The consequences of plague The Black Death struck England in 1348/9,  reducing the The consequences of plague The Black Death struck England in 1348/9, reducing the population by a third. It progressed from the ports where it arrived in rat-fested ships. Only 1 in 10 was left alive. More local outbreaks of plague re-occured in 1360 -2, 1369, 1375. The population steadily declined to about 2, 5 mln. The living standards of peasants rose.

  Wealth, Population and Social Change After the Black death social unrest was spreading. Wealth, Population and Social Change After the Black death social unrest was spreading. A severe labour shortage. The Statute (Ordinance) of Labourers (1351) tried to freeze wages and prevent serfs and workers from taking advantage of the resulting labour shortage All adults aged 12 -60 had to be employed; those who escaped were brand-ironed, put in the stocks and yoked.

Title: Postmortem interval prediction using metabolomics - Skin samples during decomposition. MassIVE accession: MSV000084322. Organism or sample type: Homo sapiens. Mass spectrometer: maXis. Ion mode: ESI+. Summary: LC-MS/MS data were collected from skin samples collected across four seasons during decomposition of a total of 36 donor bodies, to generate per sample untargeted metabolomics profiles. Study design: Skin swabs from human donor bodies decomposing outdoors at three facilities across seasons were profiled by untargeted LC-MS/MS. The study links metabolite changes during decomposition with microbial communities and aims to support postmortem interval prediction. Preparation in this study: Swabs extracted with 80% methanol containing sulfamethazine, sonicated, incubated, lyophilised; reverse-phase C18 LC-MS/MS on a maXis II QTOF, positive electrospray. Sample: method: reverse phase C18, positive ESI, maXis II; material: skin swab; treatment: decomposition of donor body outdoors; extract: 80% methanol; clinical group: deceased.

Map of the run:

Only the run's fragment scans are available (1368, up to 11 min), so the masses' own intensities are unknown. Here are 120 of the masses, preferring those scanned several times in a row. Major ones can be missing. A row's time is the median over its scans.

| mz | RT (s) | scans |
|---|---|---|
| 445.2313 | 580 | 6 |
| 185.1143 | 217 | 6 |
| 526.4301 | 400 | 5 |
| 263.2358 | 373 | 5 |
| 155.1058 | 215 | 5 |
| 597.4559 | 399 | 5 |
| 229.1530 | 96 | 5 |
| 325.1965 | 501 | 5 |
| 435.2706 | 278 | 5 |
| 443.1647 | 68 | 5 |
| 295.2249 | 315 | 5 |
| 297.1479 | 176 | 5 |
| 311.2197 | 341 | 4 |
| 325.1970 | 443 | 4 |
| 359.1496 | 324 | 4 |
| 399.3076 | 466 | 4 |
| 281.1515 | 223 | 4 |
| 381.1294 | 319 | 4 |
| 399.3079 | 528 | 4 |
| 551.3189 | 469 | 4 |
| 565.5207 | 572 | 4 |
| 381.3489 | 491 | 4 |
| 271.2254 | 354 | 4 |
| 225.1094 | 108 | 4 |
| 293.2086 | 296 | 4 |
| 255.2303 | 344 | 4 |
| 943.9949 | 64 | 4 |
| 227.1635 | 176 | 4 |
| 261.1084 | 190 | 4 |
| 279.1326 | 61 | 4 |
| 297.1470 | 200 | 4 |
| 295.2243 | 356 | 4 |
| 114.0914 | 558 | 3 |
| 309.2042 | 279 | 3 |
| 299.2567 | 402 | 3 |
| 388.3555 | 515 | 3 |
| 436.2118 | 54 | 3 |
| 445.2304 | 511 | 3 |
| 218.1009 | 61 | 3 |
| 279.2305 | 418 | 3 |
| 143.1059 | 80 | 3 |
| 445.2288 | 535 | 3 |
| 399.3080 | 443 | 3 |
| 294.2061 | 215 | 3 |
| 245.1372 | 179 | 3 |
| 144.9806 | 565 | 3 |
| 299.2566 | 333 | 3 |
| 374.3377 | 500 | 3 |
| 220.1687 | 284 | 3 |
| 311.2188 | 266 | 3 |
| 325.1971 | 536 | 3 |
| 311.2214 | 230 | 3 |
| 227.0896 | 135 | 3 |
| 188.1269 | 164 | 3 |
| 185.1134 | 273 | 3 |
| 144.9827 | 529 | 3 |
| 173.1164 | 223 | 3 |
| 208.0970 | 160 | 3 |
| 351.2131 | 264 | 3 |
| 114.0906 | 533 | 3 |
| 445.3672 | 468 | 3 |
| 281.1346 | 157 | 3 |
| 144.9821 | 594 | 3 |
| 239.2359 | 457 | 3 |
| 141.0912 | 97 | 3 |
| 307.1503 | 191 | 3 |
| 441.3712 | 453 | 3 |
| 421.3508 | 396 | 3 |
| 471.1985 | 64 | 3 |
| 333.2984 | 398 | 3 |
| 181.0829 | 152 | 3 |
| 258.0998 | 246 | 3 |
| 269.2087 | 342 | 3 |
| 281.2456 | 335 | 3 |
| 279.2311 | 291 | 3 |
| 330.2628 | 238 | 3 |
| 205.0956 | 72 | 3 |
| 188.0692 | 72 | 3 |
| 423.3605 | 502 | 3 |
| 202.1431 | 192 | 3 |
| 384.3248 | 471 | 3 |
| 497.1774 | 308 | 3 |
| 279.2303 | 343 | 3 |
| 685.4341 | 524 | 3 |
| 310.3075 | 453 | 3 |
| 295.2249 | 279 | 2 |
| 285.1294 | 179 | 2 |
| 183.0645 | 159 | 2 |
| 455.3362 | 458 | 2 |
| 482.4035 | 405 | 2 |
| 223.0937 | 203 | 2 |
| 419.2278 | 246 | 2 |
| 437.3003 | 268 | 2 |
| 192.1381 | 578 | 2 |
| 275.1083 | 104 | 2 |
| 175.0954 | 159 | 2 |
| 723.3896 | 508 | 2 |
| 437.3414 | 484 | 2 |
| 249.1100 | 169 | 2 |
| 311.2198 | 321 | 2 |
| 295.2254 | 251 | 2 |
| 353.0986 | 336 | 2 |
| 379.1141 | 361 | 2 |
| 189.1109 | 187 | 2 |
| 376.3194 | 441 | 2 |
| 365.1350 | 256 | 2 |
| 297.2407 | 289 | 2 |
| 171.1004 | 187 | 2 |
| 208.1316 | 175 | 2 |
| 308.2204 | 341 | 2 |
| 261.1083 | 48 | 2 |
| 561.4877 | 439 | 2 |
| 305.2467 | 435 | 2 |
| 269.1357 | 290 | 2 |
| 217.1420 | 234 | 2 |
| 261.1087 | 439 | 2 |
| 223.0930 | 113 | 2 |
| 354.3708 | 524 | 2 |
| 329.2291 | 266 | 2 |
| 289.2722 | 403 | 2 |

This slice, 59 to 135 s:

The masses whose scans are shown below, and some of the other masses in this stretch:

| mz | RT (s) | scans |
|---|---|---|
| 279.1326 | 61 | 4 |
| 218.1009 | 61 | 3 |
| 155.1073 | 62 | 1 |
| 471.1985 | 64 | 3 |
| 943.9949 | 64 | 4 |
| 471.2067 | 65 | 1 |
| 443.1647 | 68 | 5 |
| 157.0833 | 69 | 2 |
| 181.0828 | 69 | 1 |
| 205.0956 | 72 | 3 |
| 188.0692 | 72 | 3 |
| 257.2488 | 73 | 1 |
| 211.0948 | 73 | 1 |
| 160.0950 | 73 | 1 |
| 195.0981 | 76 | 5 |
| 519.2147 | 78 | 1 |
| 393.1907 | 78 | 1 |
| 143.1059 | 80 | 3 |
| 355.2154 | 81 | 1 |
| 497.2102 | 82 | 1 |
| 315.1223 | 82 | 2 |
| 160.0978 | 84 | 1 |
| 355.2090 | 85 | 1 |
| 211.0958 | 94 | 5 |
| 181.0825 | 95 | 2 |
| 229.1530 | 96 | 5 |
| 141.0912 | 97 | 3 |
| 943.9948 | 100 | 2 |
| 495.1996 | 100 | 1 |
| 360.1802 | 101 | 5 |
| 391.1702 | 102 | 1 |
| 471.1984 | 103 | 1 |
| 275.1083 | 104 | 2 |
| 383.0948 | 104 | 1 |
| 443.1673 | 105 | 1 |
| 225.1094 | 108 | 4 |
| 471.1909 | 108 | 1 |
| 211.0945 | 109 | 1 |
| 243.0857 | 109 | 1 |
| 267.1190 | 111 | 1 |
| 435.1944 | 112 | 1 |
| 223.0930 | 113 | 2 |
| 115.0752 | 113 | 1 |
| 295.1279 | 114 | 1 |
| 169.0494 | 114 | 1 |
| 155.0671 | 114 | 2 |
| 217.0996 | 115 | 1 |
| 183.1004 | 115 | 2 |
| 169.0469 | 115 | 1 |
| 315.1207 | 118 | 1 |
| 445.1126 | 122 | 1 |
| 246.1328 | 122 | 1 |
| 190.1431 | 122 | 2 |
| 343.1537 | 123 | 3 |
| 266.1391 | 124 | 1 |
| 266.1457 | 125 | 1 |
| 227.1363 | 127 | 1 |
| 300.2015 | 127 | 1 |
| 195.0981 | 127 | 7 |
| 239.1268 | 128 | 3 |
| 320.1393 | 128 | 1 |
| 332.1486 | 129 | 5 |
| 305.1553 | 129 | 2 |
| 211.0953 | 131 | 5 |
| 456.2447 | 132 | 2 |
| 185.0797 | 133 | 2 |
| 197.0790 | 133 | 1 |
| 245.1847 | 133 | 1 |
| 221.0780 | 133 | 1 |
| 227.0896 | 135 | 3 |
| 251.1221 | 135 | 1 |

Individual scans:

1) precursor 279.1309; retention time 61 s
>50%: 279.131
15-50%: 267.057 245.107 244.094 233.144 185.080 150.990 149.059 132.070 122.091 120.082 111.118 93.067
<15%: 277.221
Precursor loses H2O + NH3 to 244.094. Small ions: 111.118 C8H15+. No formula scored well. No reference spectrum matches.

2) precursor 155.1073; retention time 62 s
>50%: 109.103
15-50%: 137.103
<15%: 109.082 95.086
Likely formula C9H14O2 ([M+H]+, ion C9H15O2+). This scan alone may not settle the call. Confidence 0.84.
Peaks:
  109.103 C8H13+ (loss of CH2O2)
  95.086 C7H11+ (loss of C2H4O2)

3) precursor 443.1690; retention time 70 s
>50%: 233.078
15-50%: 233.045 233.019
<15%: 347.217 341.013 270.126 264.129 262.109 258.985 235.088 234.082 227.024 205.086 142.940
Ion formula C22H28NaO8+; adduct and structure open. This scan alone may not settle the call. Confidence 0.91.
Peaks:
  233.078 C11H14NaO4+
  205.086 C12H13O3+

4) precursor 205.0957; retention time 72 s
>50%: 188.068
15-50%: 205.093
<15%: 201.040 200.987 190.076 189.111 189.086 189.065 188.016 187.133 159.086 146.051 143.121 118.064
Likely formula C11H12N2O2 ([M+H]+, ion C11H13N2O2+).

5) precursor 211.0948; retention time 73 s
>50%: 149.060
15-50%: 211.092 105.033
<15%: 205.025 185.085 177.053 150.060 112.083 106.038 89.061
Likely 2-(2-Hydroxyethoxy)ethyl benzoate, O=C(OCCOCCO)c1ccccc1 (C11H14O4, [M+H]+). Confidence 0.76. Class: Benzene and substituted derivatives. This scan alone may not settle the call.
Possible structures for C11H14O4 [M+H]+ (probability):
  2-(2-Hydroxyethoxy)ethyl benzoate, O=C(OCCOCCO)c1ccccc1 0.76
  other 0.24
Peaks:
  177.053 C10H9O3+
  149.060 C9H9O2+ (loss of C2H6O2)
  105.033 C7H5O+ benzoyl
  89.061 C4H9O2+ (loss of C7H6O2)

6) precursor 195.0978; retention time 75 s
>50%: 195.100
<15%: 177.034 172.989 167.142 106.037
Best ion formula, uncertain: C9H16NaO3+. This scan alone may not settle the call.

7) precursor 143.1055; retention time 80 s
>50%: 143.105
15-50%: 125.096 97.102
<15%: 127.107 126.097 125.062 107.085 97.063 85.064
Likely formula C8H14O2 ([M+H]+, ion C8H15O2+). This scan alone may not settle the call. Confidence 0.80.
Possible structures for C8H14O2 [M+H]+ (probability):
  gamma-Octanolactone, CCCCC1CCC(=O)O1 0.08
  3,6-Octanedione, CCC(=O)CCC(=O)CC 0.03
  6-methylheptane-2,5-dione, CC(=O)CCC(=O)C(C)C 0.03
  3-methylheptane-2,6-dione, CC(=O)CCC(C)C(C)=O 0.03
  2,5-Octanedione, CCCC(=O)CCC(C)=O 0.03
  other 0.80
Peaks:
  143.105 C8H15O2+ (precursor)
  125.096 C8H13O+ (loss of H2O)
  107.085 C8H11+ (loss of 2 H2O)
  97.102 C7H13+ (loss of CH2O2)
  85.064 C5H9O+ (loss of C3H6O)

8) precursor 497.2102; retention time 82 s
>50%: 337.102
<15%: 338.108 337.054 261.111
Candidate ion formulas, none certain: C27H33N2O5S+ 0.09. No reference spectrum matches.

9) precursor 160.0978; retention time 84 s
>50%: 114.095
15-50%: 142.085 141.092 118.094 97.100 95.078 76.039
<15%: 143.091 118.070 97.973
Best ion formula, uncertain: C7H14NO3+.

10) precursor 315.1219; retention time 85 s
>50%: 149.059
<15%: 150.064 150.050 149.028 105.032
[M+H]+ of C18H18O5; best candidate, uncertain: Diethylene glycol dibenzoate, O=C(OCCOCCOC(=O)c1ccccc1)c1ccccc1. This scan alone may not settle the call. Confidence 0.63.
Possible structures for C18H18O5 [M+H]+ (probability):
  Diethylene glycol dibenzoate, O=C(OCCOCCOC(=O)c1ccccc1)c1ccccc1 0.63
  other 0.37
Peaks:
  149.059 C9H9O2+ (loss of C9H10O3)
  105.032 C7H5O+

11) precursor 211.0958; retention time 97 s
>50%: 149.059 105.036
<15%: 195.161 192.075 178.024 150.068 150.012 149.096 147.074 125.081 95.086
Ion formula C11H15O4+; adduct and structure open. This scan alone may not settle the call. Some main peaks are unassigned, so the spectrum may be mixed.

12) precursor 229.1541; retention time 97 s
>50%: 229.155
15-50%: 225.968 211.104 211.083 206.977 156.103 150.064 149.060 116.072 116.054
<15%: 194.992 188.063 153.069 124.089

Edward, “the Black Prince” (1330 -1376) The tomb in Canterbury cathedral. Above the tomb Edward, “the Black Prince” (1330 -1376) The tomb in Canterbury cathedral. Above the tomb hung his helmet, shield. Edward, “the Black Prince” established a European reputation as one of the bravest warriors of his day. He fought at Crecy at the age of 16, Was given independent command in 1356, won a sensational victory at Poitiers, capturing the French king.

  Richard II Richard II

  Richard II, Edward III’s grandson succeeded to a crown weakened by the demands of Richard II, Edward III’s grandson succeeded to a crown weakened by the demands of the French war. The period of his personal rule was tyrannical the Peasants’ Revolt (1381) , provoked by the heavy taxation.